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Life and Times of an itinerant slacker in Sacramento. Thrills, Spills Galore coming soon. Not to mention lots of opinions.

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Monday, April 28, 2008

Stevens Trail - A Friday off With Wildflowers

Since Kathleen took a day off of work last Friday, we decided to explore Stevens Trail
in the nearby foothills, near Colfax,CA.The trail actually starts on the edge of town nearest Interstate 80. You drive until the road becomes gravel, and that’s the trailhead.

But first some observations about Colfax. What is Colfax. This is a question whose answer changes from year to year. When I first visited Colfax in about 2000 or so, the towns visible character was influenced by weed-hippies who had recently been priced out of the Grass Valley area I the 1990s. We visited a coffee shop, talked with the owner, and while discussing here extensive collection of framed photos of Burning Man,we were invited to join her at her camp that year. Although the juggling and twirling culture sounds attractive, sharing the hot desert with a bunch of hippies into group sex and no showers doesn’t ring my bell. . We visited the same storefront in 2006 to find the coffee shop boasting a new owner, and full Mc Wives taking a break form driving their McSUVs Between their McMansions and the nearest good McMalls, in the Eastern Suburban Sacamento. The were really whining about the long drive to get to a decent store. I refrained from saying, ’They make houses in Sacramento, COW, so what’s your problem!.’ In any event, Colfax has become suburban hell in the middle of nowhere.

The first segment of the hike was downward sloping very well maintained trail through some woods. Unfortunately about ½ mile of the trail followed below the interstate and was a little noisy. Just a few steps out, I found a small frog in this small pond at the bottom of a small waterfall. This waterfall almost certainly dries up in late May.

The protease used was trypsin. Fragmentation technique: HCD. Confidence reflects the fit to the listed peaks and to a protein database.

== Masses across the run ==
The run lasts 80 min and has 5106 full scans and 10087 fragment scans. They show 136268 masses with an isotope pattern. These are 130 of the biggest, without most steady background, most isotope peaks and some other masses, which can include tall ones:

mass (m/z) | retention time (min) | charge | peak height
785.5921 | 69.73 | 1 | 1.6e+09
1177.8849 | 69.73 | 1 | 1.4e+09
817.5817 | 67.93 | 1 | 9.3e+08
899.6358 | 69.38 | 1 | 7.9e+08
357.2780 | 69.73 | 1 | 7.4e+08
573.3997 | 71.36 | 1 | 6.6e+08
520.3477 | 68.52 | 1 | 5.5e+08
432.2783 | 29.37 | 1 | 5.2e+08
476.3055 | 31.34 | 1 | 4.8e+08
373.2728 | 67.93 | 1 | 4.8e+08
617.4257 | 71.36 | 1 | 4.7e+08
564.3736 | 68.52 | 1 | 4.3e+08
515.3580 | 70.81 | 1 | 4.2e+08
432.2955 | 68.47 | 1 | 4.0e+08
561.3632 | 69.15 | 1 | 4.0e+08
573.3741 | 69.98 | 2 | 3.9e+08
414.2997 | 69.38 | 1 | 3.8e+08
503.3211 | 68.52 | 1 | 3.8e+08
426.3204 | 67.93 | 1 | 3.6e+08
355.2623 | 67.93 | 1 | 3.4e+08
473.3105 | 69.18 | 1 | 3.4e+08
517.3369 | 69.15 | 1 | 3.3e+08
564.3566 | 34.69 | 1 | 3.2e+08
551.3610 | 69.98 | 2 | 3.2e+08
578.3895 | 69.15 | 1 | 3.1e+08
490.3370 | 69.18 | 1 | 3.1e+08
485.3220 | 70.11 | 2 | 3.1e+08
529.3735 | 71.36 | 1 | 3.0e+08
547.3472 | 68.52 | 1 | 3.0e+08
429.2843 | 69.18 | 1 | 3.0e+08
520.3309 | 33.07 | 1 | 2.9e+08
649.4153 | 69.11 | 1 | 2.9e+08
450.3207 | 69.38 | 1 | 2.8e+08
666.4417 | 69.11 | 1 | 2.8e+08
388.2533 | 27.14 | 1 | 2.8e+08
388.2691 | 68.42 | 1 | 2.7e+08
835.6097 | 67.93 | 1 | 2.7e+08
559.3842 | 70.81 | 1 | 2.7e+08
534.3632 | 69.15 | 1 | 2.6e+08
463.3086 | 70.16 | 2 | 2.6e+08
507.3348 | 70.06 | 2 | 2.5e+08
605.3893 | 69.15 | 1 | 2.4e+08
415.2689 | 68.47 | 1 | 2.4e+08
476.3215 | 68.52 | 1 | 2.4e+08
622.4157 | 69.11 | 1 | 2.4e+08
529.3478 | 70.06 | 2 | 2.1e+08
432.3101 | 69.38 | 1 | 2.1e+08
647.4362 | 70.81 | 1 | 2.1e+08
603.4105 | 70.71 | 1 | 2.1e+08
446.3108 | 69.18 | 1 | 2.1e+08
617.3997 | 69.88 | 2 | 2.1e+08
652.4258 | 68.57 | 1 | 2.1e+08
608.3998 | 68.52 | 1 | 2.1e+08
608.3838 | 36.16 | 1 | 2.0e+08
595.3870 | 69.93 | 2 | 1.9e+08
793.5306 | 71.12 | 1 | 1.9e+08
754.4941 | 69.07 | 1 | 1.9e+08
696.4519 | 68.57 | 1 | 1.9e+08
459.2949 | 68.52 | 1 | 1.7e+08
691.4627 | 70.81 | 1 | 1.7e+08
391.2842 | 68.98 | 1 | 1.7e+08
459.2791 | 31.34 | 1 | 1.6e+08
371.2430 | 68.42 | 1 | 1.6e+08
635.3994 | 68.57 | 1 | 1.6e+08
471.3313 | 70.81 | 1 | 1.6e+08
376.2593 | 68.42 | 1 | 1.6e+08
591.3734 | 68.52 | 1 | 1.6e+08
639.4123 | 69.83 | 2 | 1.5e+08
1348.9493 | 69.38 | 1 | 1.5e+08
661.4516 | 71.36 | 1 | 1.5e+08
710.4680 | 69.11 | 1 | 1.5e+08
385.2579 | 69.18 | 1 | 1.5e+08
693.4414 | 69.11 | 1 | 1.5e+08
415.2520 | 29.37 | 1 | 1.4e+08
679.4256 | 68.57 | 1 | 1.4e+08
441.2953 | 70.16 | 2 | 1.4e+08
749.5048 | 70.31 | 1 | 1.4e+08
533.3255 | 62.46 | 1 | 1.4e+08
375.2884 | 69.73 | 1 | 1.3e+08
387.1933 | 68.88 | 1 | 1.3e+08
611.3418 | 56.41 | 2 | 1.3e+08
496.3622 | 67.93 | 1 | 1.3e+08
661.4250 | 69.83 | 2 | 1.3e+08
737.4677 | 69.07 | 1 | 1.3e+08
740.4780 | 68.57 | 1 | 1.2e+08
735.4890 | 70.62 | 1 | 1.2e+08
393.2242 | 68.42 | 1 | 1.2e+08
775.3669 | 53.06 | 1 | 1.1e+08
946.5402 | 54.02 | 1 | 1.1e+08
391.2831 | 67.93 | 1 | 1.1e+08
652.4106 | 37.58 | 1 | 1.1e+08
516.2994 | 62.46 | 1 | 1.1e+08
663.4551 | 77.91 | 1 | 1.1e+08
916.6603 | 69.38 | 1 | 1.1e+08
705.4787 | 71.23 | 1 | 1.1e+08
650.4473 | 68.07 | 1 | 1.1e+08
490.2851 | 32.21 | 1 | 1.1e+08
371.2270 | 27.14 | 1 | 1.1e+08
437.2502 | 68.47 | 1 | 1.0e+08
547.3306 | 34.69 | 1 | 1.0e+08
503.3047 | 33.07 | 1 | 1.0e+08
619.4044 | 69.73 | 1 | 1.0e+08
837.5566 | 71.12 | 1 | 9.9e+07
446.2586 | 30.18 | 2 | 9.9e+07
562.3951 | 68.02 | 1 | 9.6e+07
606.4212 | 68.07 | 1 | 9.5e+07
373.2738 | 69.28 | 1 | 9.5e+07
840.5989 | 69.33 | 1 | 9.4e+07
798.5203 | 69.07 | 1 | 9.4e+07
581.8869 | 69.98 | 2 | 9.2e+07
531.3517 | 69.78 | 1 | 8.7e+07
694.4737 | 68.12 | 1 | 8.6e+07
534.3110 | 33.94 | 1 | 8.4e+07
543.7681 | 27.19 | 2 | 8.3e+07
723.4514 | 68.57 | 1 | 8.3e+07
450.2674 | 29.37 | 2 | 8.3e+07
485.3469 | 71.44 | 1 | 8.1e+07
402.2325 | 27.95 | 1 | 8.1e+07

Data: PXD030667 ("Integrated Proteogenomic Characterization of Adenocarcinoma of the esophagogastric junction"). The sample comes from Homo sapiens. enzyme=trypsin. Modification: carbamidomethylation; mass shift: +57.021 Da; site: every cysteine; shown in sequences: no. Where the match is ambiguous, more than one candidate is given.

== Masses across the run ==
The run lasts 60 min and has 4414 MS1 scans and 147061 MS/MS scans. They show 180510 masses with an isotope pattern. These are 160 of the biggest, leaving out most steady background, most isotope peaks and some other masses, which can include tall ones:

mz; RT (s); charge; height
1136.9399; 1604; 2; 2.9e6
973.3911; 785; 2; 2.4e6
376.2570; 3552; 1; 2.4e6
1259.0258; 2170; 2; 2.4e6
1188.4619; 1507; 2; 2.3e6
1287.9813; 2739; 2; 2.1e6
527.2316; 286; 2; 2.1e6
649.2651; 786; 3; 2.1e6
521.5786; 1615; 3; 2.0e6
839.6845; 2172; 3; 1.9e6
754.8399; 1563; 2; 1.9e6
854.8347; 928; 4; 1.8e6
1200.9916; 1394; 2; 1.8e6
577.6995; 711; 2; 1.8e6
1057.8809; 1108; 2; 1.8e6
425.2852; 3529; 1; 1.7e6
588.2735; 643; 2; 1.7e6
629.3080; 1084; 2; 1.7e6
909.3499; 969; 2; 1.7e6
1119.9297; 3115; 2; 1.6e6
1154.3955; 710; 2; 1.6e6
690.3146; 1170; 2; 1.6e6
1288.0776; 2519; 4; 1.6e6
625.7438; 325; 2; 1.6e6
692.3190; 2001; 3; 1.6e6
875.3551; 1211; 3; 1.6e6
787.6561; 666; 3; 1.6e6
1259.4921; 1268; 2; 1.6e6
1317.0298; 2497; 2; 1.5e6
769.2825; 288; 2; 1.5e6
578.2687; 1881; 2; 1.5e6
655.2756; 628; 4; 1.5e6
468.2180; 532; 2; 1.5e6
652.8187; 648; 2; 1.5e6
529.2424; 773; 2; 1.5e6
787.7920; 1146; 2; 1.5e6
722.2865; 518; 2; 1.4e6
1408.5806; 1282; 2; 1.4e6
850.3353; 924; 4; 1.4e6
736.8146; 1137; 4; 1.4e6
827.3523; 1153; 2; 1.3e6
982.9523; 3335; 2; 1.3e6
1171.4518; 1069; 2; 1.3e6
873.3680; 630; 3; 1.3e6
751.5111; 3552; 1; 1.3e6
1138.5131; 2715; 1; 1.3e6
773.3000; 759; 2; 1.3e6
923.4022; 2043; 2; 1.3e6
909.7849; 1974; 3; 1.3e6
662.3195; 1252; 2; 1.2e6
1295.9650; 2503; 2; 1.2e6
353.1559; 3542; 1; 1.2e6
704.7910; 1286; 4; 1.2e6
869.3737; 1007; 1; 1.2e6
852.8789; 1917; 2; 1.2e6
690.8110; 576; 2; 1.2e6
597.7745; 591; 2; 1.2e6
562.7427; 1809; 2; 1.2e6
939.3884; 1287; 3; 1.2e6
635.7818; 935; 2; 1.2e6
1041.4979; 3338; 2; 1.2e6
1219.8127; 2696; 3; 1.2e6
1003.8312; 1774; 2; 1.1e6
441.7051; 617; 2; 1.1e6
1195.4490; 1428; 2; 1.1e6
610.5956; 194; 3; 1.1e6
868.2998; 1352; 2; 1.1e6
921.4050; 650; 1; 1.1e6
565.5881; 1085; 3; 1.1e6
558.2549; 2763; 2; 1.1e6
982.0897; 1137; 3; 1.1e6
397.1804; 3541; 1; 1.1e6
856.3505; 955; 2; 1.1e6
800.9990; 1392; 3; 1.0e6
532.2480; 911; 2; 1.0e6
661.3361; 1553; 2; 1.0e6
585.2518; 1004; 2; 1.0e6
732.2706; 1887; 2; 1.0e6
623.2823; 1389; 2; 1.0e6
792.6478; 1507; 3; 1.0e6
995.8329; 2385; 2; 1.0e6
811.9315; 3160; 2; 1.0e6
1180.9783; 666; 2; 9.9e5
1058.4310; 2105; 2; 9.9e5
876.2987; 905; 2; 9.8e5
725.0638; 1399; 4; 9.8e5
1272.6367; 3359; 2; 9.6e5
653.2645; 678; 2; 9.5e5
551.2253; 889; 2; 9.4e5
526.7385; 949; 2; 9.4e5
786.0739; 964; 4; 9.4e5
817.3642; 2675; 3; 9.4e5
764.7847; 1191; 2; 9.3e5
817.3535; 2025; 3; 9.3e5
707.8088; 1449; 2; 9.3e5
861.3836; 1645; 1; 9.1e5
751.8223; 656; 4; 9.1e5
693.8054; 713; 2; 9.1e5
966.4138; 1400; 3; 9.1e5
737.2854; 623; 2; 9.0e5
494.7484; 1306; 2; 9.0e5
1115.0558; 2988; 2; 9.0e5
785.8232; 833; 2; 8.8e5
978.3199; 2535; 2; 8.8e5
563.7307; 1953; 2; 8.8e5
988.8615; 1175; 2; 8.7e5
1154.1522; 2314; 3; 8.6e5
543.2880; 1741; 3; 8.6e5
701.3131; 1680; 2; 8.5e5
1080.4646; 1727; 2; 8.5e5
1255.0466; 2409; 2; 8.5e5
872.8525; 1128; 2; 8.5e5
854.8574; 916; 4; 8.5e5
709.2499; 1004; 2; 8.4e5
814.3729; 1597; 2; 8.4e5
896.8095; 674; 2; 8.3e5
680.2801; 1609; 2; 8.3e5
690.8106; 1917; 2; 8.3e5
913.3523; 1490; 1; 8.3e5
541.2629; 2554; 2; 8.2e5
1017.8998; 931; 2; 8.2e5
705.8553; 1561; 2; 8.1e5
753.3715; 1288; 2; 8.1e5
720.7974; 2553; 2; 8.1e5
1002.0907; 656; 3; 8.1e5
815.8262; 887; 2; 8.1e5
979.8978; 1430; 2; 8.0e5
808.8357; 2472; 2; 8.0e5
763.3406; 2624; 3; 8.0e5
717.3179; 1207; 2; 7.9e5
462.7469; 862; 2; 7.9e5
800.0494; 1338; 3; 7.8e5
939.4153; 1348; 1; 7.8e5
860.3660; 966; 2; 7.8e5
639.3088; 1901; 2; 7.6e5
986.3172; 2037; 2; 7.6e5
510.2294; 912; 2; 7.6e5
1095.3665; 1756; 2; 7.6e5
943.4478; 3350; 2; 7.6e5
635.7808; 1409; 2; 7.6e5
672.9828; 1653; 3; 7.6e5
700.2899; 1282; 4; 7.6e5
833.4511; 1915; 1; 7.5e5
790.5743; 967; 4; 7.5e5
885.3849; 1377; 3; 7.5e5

The forest floor was covered with a lush carpet of poison oak.

Do not use this plant for toilet paper, in fact, if you see some of these when you feel the urge to go relieve yourself off trail, you had better hold it for a while. This stuff makes poison ivy look alike aloe vera.

Mr.Good Judgment Hiker always remembers that the shape and color of poison oak varies. Sometimes the leafs are redder and the plants are leggier than in this picture.






The wooded trail took us back up over the rim of the canyon, and we could see the river a long way down.
















This part of the walk was full of spring wildflowers. We saw lots of poppies bromeliads, and unidentified species. I am not attempting to identify anything,because I would probably get it wrong. Look and enjoy.



































































At the end of our 4.5 mile hike, we stopped at a small rapids for lunch and the opportunity to stick our feet in the cold aerated water. Look across the river and note the big pile of rocks and the eroded slope to its left. That’s probably the handywork of some 19th century fortune seekers.



Speaking of the gold rush, we passed a couple of small old mine shafts dug directly from the trail into the hills. You can see a picture of one from here.



I didn’t find it interesting enough to bother taking a picture. What is interesting is that this cave is directly off of an edge path that is 18 inches wide at its best. The drop down to the river is several hundred feet. I have no idea how or where the miners processed their ore.







After lunch, the walk was all uphill, that’s the problem with hiking in canyons. The walk back was tough enough,with the temperatures in the 80’s, that we had to stop for A&W Root Beer Float. It was good.

That’s my story and I’m sticking to it.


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